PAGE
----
What is the Imperial War Museum?
The Imperial War Museum commemorates the service of civilians and soldiers throughout the British Empire since 1914 and housed in a former ‘mental asylum’ (psychiatric hospital).
History of the Imperial War Museum
When the Imperial War Museum was founded at the height of the First World War, people throughout Europe were reeling from the newly realised horrors of mechanized warfare, watching on helpless as a generation of young men were sent to their deaths.
Many in Britain were already beginning to question whether the war should have taken place. Sir Alfred Mond, the Liberal politician, founded the museum because he wanted to help the public make sense of what had happened, and to commemorate the ongoing service of civilians and soldiers throughout the British Empire. He said that the museum was not to be ‘a monument of military glory, but a record of toil and sacrifice’.
The museum’s imperial origins have stirred controversy and hostility over the years; occasionally the building has been subject to violence. In 1992, the Irish Republican Army detonated a small firebomb in the First World War galleries, but this was not the first attack in the museum’s history; in 1968, a young man had set fire to the copper dome in protest (somewhat ironically) at the museum’s supposed glorification of war. The arson attack caused a huge amount of damage to the dome, which housed the museum’s archives.
Like most of central London, the Imperial War Museum was not left unscathed by the Blitz. In 1941, the Luftwaffe bombed the Naval gallery, causing considerable damage. However, much of the museum’s vast art collection had been evacuated by then, and several of its exhibits, including 18 artillery guns, were brought out of retirement in the fight against fascism.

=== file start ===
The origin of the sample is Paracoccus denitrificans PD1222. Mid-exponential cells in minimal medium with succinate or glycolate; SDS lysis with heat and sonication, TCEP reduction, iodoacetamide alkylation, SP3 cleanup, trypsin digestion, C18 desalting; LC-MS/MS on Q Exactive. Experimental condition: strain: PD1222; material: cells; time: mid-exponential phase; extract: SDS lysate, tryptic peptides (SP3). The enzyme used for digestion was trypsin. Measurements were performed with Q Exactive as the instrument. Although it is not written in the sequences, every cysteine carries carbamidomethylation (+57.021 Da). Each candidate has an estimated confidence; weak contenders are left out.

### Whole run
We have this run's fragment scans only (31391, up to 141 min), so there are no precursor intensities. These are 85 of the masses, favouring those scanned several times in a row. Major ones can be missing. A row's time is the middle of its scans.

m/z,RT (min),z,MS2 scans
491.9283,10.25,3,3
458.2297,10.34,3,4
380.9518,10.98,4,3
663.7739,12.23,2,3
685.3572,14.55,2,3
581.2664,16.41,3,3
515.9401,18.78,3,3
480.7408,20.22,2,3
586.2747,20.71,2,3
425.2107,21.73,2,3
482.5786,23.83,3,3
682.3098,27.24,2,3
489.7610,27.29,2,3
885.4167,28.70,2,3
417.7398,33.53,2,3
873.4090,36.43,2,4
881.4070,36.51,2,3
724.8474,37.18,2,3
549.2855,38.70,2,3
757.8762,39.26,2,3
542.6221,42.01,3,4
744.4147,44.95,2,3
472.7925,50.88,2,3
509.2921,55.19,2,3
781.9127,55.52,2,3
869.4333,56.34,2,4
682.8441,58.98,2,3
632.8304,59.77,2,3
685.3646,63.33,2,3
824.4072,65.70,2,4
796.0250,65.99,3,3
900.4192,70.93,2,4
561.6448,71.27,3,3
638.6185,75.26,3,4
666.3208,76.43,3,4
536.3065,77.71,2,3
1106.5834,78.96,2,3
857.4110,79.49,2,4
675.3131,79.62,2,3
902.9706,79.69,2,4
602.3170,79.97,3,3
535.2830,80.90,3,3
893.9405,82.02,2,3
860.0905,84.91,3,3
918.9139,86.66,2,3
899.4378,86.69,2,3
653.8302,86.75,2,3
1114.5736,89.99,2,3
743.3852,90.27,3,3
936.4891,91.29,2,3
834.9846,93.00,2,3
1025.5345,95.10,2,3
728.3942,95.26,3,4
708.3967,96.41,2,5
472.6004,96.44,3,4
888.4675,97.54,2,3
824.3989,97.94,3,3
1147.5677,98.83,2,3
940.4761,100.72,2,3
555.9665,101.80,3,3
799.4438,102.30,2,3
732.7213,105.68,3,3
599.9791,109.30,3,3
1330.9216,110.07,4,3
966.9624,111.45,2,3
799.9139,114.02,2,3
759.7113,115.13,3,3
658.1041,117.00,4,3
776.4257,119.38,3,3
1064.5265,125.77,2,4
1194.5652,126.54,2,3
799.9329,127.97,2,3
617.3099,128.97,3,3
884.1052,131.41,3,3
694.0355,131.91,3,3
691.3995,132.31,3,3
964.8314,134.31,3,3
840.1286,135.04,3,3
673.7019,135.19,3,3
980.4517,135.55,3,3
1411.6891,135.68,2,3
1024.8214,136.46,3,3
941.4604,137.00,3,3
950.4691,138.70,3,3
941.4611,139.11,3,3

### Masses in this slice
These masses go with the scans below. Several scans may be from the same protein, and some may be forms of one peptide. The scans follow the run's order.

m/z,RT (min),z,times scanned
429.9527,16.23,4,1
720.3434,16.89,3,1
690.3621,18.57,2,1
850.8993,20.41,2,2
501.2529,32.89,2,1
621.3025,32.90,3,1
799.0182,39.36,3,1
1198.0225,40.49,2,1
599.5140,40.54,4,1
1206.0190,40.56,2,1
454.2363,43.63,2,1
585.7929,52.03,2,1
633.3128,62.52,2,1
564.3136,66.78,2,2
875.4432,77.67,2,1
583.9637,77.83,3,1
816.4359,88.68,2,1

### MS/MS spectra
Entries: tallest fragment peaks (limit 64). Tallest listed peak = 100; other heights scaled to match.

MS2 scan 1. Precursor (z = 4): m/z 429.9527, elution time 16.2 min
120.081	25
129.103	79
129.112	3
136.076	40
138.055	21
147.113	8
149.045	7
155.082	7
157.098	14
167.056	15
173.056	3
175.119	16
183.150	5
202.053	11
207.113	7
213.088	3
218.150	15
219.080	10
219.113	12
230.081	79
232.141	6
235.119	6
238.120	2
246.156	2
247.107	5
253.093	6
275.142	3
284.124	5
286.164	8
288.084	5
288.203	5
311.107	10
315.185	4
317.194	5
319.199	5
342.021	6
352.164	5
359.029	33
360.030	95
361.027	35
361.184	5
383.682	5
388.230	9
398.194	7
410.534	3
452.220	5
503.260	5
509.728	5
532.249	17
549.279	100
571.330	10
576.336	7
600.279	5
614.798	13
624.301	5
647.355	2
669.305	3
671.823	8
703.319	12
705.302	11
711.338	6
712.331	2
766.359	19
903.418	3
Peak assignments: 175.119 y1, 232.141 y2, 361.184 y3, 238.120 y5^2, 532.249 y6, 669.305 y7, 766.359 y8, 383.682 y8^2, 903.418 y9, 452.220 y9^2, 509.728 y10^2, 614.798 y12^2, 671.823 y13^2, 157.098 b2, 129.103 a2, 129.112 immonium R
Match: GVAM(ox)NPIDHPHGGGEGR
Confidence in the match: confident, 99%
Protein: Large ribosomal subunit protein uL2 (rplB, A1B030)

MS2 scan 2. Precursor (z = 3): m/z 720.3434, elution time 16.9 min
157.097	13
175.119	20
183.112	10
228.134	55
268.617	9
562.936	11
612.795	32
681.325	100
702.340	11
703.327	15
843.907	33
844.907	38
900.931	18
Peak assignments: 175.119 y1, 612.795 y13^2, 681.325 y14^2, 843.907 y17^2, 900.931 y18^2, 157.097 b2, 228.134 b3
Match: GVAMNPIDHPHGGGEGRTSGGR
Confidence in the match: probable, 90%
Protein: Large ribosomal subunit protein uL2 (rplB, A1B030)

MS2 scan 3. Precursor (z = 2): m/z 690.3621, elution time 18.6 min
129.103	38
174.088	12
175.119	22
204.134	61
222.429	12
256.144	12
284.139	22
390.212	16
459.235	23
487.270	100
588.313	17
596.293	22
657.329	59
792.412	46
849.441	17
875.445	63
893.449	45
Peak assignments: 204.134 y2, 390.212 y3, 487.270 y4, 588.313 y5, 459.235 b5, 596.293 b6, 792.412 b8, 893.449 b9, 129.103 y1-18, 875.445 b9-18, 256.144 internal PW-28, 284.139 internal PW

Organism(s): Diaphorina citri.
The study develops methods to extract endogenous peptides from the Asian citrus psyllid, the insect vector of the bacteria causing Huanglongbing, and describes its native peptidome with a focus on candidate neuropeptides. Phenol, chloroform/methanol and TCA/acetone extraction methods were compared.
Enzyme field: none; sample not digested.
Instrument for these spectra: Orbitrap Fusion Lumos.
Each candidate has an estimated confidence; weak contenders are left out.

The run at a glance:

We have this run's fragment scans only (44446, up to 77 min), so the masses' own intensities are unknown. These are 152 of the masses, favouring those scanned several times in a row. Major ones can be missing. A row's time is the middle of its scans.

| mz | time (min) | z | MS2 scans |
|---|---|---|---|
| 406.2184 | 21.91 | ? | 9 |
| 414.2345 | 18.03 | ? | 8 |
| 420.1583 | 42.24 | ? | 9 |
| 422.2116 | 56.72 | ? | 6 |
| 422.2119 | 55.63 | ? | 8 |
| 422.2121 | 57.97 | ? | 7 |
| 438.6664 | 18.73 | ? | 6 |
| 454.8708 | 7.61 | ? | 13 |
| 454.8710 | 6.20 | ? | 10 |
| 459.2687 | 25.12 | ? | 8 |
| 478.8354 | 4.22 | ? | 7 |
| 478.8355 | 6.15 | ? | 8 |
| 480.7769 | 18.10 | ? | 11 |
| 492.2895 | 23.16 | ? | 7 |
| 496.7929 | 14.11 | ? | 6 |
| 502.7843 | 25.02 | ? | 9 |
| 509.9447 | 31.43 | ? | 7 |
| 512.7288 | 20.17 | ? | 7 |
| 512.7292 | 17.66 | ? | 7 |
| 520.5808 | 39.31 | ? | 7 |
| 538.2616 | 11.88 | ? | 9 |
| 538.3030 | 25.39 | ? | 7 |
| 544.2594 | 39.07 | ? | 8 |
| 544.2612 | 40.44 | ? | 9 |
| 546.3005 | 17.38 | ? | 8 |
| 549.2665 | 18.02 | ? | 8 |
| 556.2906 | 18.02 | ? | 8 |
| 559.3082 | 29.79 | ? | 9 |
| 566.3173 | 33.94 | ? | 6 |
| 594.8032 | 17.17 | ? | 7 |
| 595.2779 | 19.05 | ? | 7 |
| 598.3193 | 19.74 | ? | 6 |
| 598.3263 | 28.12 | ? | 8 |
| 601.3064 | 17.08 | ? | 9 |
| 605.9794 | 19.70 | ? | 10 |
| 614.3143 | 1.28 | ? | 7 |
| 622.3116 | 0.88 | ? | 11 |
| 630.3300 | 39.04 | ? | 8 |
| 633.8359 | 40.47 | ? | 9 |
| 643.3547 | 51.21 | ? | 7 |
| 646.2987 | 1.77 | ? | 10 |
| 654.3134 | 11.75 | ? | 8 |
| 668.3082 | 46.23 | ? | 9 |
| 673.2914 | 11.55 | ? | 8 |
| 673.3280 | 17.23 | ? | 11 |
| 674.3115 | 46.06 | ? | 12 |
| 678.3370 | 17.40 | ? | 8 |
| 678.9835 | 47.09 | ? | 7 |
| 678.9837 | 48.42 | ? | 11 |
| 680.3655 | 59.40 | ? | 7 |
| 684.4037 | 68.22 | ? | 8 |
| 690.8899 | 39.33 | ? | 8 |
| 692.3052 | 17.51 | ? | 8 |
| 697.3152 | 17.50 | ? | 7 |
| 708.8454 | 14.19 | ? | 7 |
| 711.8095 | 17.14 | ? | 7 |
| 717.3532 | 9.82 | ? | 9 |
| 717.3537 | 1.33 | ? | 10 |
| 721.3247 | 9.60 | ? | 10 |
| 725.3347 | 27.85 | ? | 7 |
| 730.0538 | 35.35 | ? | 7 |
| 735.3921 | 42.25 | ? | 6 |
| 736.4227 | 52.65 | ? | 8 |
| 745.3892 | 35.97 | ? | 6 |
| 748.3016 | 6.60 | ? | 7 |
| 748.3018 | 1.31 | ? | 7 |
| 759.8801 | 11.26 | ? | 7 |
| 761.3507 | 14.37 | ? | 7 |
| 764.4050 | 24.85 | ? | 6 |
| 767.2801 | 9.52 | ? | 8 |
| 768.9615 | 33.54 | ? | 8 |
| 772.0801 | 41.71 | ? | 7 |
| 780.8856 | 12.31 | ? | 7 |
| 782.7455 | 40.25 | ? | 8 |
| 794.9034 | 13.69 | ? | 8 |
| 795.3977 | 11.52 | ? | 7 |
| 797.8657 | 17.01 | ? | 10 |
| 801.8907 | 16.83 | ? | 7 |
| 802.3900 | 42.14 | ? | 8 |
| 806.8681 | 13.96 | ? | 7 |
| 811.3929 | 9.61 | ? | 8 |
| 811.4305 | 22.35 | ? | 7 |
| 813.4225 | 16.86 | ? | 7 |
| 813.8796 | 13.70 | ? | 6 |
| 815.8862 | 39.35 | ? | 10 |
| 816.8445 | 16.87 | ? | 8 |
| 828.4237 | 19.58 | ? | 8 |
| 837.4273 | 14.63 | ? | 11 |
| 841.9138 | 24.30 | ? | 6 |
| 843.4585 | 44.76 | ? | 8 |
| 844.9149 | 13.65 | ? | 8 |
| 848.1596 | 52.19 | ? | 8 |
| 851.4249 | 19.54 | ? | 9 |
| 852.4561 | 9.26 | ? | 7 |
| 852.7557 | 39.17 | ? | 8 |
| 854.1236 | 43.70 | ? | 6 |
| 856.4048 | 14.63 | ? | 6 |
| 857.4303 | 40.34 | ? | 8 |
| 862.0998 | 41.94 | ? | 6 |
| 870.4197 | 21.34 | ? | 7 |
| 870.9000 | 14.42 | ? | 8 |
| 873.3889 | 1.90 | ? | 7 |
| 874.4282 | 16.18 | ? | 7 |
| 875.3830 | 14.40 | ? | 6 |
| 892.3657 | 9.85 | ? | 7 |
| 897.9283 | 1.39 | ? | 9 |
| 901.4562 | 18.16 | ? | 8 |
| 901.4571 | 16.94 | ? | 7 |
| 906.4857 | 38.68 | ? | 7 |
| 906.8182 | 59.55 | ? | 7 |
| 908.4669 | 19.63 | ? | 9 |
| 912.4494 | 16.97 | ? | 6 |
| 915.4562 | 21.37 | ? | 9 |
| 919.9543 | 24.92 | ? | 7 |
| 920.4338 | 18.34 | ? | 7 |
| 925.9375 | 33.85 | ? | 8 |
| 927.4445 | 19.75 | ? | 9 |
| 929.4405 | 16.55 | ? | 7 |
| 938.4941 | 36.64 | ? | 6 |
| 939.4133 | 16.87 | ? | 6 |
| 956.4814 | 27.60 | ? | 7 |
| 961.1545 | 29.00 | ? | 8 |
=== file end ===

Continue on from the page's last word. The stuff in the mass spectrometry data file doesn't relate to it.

The museum moved into its current home in the 1930s. When this neoclassical building was constructed in the early 19th century, it housed the infamous Bethlem Royal Hospital, known as ‘Bedlam’, an asylum for the mentally ill which was founded in the 13th century. In the 17th and 18th centuries Bedlam was open to a fee-paying audience, which on public holidays would visit in swarms to stare and laugh at its wretched inhabitants.
This disruptive and disreputable practice had mostly ended by 1770, before Bedlam moved to this site. However, at the far right of the museum at the edge of the park, stands the Draft House Tavern. In the 19th century, the pub’s roof terrace was built as a viewing platform for patrons to catch a glimpse of inmates in the asylum grounds.
The sad tale of one patient, an American seaman called James Norris, captured the attention of the public in 1814 when he was discovered in the basement of this very building, mechanically restrained and in poor health, having been confined in isolation for 12 years. James’s discovery led to his release and a campaign for national lunacy reform.
The museum’s vast atrium, which used to contain multiple floors, still bears the imprint of the old hospital’s layout of wards and corridors.